No, I Don’t Want To Use Your Portal


Not every employee is the same: Companies must build many paths to useful knowledge

A few years ago I joined an online community of E20 practitioners. This community used  Jive,  an all-in-one platform that merged blogs, forums, and wikis into a single space. I found the conversations were delightful, but the interface got in the way. I wanted to engage but I kept bumping into UI walls. I couldn’t make it work. I couldn’t find the right groups. So, I wasn’t very active.

Then the community manager added a new Twitter-like platform, SocialCast. Happy day! I saw conversations. It came with a mobile version:  I could add pictures and it buzzed in my pocket when someone mentioned my name. The community came alive. I was checking in multiple times a day. I became an active contributor.

Later, under new ownership, the community discarded the streaming platform in a consolidation effort. Engagement was difficult for me again. I withdrew.

This happens often. Efforts to control and consolidate — to “simplify” — are a good way to disconnect audiences. Social software vendors must acknowledge there are many kinds of people, each with preferred way to discover things. Optimize for one kind of person at your peril, dear community managers. In these times of customization and impatience, your audience is likely to walk away.


There are four ways Homo sapiens enterprensus finds useful knowledge:

  • Librarians are organizers. They invented bookshelves and can remember ISBN codes. Librarians are natural organizers. They sort the stacks, tag the articles and create the file hierarchies. Lists send them into rapture.  Librarian taxonomies are clean and precise. When they go to find something, they know exactly where to go. Efficient retrieval is achieved – for them. But what happens if you’re not the librarian? How do you know where to start looking?
  • Homesteaders thrive in online forums. They live in community discussion groups. If they have a question, they ask it in the community. Homesteaders read every thread. Sounds good, but who has the time to read everything?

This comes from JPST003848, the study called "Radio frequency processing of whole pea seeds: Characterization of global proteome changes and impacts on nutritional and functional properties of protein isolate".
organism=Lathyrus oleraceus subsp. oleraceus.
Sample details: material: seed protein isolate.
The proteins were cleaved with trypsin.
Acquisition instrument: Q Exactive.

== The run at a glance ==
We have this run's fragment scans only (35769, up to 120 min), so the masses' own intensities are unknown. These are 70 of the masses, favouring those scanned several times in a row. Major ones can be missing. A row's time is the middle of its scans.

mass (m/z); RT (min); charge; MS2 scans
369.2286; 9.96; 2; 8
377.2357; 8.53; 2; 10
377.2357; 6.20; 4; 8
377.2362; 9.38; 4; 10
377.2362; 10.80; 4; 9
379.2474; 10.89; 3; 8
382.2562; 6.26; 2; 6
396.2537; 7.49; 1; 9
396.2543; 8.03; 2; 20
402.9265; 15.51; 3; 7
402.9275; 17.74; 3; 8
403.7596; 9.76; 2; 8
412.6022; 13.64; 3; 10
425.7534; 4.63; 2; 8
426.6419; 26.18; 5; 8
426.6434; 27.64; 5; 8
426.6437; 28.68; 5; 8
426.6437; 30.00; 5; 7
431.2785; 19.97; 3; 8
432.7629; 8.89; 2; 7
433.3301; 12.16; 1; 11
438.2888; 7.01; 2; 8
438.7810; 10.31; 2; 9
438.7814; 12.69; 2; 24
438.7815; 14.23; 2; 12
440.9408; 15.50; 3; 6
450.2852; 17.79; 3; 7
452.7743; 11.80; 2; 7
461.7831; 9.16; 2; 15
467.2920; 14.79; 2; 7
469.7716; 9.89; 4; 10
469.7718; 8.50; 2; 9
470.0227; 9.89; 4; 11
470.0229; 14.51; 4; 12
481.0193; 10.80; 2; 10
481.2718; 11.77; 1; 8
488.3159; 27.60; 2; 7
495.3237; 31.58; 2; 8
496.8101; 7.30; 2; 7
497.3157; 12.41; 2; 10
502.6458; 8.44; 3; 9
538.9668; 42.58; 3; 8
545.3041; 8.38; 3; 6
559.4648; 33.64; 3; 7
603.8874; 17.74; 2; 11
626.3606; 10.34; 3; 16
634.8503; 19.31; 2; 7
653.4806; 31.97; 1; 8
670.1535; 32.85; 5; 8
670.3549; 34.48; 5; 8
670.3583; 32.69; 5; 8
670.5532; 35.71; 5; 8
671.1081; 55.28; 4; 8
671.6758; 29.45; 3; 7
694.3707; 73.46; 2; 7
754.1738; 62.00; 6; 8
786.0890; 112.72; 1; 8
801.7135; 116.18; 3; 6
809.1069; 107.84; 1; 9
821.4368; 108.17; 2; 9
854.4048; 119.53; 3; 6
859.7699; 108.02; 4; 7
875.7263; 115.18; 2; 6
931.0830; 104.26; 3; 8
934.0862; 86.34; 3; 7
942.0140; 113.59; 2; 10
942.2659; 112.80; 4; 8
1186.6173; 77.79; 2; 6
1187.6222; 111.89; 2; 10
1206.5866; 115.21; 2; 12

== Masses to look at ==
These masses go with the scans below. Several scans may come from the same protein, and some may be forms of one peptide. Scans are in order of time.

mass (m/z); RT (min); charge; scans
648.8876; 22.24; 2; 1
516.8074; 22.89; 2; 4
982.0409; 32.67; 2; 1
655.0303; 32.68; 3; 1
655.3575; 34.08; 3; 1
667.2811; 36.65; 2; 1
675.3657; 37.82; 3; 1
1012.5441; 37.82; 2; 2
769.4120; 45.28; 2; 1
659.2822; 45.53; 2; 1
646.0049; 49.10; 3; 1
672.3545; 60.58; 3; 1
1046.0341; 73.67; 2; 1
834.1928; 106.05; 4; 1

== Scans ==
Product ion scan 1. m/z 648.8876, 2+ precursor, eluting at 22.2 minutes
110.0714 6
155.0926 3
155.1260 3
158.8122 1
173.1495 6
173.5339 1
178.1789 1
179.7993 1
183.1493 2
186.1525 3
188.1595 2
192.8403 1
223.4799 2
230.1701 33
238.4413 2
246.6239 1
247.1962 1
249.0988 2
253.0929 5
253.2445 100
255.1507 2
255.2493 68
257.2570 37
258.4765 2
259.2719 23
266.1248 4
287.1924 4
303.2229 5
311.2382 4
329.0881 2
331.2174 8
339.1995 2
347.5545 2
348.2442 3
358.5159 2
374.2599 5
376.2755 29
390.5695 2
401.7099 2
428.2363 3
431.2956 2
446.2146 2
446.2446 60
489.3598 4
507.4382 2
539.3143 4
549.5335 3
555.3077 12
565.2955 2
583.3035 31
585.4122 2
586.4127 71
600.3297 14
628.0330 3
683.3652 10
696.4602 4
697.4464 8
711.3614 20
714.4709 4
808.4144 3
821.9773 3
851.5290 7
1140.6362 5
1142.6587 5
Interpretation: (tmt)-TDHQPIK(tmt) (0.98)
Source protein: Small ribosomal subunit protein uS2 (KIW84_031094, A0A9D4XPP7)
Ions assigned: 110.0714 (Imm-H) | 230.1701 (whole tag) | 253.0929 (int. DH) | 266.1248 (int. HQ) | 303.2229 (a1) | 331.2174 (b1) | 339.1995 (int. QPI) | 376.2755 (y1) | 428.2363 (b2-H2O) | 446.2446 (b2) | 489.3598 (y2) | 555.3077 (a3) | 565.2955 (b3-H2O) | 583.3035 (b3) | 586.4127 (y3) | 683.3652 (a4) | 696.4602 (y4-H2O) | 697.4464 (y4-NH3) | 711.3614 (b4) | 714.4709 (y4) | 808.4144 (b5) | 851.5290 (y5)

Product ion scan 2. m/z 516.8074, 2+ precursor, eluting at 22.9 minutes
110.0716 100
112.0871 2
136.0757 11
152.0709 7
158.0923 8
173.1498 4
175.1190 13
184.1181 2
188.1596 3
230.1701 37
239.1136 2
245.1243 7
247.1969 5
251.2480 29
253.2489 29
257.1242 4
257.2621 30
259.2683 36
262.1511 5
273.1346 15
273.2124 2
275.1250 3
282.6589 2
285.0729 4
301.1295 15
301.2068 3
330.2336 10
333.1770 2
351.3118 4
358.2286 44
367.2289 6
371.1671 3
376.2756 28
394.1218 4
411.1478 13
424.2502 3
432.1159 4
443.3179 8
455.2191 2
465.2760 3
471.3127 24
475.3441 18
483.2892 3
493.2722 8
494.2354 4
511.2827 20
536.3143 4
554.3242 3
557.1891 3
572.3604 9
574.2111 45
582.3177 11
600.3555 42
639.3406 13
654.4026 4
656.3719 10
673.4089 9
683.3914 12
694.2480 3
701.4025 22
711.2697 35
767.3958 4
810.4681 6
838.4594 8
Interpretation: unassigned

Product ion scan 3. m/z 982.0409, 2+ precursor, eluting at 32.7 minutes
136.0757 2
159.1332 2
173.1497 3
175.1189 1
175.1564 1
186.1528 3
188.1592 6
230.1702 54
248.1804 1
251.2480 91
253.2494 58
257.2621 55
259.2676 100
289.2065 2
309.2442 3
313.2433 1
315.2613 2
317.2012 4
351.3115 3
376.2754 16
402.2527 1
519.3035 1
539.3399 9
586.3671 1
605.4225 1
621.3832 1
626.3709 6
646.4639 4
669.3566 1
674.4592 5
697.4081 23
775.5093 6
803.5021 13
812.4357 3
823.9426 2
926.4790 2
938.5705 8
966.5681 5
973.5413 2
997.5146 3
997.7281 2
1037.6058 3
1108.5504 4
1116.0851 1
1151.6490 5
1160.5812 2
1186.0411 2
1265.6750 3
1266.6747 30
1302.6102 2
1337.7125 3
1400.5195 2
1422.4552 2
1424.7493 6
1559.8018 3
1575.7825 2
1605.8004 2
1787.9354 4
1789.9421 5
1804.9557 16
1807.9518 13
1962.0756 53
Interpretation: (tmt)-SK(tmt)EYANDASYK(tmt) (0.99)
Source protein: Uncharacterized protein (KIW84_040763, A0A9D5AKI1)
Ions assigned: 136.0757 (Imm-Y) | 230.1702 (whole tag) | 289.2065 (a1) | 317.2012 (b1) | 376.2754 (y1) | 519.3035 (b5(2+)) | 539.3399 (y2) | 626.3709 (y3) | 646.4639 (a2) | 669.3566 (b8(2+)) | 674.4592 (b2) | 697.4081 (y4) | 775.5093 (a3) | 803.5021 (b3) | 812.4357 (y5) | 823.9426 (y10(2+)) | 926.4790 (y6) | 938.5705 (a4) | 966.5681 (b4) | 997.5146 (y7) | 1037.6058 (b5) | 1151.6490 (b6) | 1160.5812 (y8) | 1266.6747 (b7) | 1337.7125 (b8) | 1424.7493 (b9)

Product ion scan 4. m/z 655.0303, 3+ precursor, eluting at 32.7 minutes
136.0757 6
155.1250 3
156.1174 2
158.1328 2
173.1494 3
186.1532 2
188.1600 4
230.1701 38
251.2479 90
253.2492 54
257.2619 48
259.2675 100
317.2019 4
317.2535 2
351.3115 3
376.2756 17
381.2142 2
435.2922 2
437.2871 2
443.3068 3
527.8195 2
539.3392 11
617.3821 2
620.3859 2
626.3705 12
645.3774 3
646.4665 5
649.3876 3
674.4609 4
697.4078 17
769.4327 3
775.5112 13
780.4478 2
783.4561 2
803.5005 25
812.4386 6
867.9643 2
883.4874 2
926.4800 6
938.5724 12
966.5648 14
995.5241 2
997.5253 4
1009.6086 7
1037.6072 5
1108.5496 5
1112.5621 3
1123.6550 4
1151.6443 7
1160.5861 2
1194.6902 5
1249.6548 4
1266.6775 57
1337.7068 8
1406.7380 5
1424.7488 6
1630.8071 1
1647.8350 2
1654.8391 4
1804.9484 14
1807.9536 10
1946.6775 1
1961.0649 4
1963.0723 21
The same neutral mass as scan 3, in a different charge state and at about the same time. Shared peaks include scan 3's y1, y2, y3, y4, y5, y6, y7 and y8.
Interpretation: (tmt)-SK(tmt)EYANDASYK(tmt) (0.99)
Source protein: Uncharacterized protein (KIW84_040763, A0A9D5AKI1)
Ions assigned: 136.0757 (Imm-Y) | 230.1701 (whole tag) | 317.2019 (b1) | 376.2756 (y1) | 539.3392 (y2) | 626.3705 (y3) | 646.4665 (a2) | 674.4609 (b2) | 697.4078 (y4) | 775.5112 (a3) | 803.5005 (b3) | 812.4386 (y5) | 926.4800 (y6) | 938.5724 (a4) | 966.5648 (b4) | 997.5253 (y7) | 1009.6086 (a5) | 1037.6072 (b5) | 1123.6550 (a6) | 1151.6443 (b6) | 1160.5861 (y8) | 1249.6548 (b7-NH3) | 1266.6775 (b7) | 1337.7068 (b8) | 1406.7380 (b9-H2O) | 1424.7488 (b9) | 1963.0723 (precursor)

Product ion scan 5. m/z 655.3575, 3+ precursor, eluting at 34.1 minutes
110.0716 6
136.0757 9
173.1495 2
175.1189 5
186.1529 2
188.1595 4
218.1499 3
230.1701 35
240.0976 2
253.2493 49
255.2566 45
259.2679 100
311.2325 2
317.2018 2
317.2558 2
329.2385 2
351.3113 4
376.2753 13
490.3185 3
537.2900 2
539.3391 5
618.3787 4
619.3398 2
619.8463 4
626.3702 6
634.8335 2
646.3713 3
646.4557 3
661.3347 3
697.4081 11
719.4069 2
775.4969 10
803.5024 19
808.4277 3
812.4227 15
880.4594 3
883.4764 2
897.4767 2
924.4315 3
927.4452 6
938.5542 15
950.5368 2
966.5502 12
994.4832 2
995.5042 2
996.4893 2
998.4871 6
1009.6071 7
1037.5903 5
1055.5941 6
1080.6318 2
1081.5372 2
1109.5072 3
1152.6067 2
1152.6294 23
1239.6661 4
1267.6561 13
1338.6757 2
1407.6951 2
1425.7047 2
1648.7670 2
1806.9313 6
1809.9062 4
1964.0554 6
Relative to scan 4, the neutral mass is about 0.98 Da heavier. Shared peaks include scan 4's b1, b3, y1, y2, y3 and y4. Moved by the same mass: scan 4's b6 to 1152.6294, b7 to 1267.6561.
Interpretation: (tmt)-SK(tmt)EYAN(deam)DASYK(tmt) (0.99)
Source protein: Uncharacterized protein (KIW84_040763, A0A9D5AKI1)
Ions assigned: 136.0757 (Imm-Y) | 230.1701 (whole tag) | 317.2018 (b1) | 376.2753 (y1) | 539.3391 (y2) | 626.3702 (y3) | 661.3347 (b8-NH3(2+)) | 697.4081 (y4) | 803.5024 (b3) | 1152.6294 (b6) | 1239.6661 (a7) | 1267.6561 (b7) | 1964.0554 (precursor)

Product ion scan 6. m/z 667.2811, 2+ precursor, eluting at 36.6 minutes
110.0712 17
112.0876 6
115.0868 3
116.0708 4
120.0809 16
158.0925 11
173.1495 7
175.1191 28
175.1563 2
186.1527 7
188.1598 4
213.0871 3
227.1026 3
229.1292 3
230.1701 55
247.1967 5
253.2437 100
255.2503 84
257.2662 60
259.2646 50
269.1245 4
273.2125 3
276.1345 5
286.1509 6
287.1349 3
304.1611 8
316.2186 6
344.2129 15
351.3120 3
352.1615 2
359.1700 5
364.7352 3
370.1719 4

• Streamers are the attention-deficit searchers. They organize “feeds,” awareness-based subscriptions, to gather newsy bits. E-robots gather headlines into lists they can read later. Find something interesting? Then click on the link to read the entire thing.
  • And there are the Searchers, the People of Google, the yahoos of Yahoo. They reverently approach the little white text box with words and phrases. Searchers scan the first page of results. If they don’t find what they seek, then they change the question and ask again. Searchers iterate many times until they settle on something they like.

Have an inert SharePoint site? Is it a document coffin? How about your division portal? All the care you put into the design, but no one visits it. Why? Perhaps it was designed with a faulty assumption: everybody thinks like you. Thank goodness they don’t!

How to solve this? Most organizations have half the problem solved: they have great content. But they must deploy multiple ways to find it.

The Consumerization of IT has changed employees: no longer are they willing to settle for soviet, one-size-fits-all, interfaces. They’re spoiled by all the consumer goodness outside the company. And they have learned how to find knowledge in many ways. They expect the same from their employer.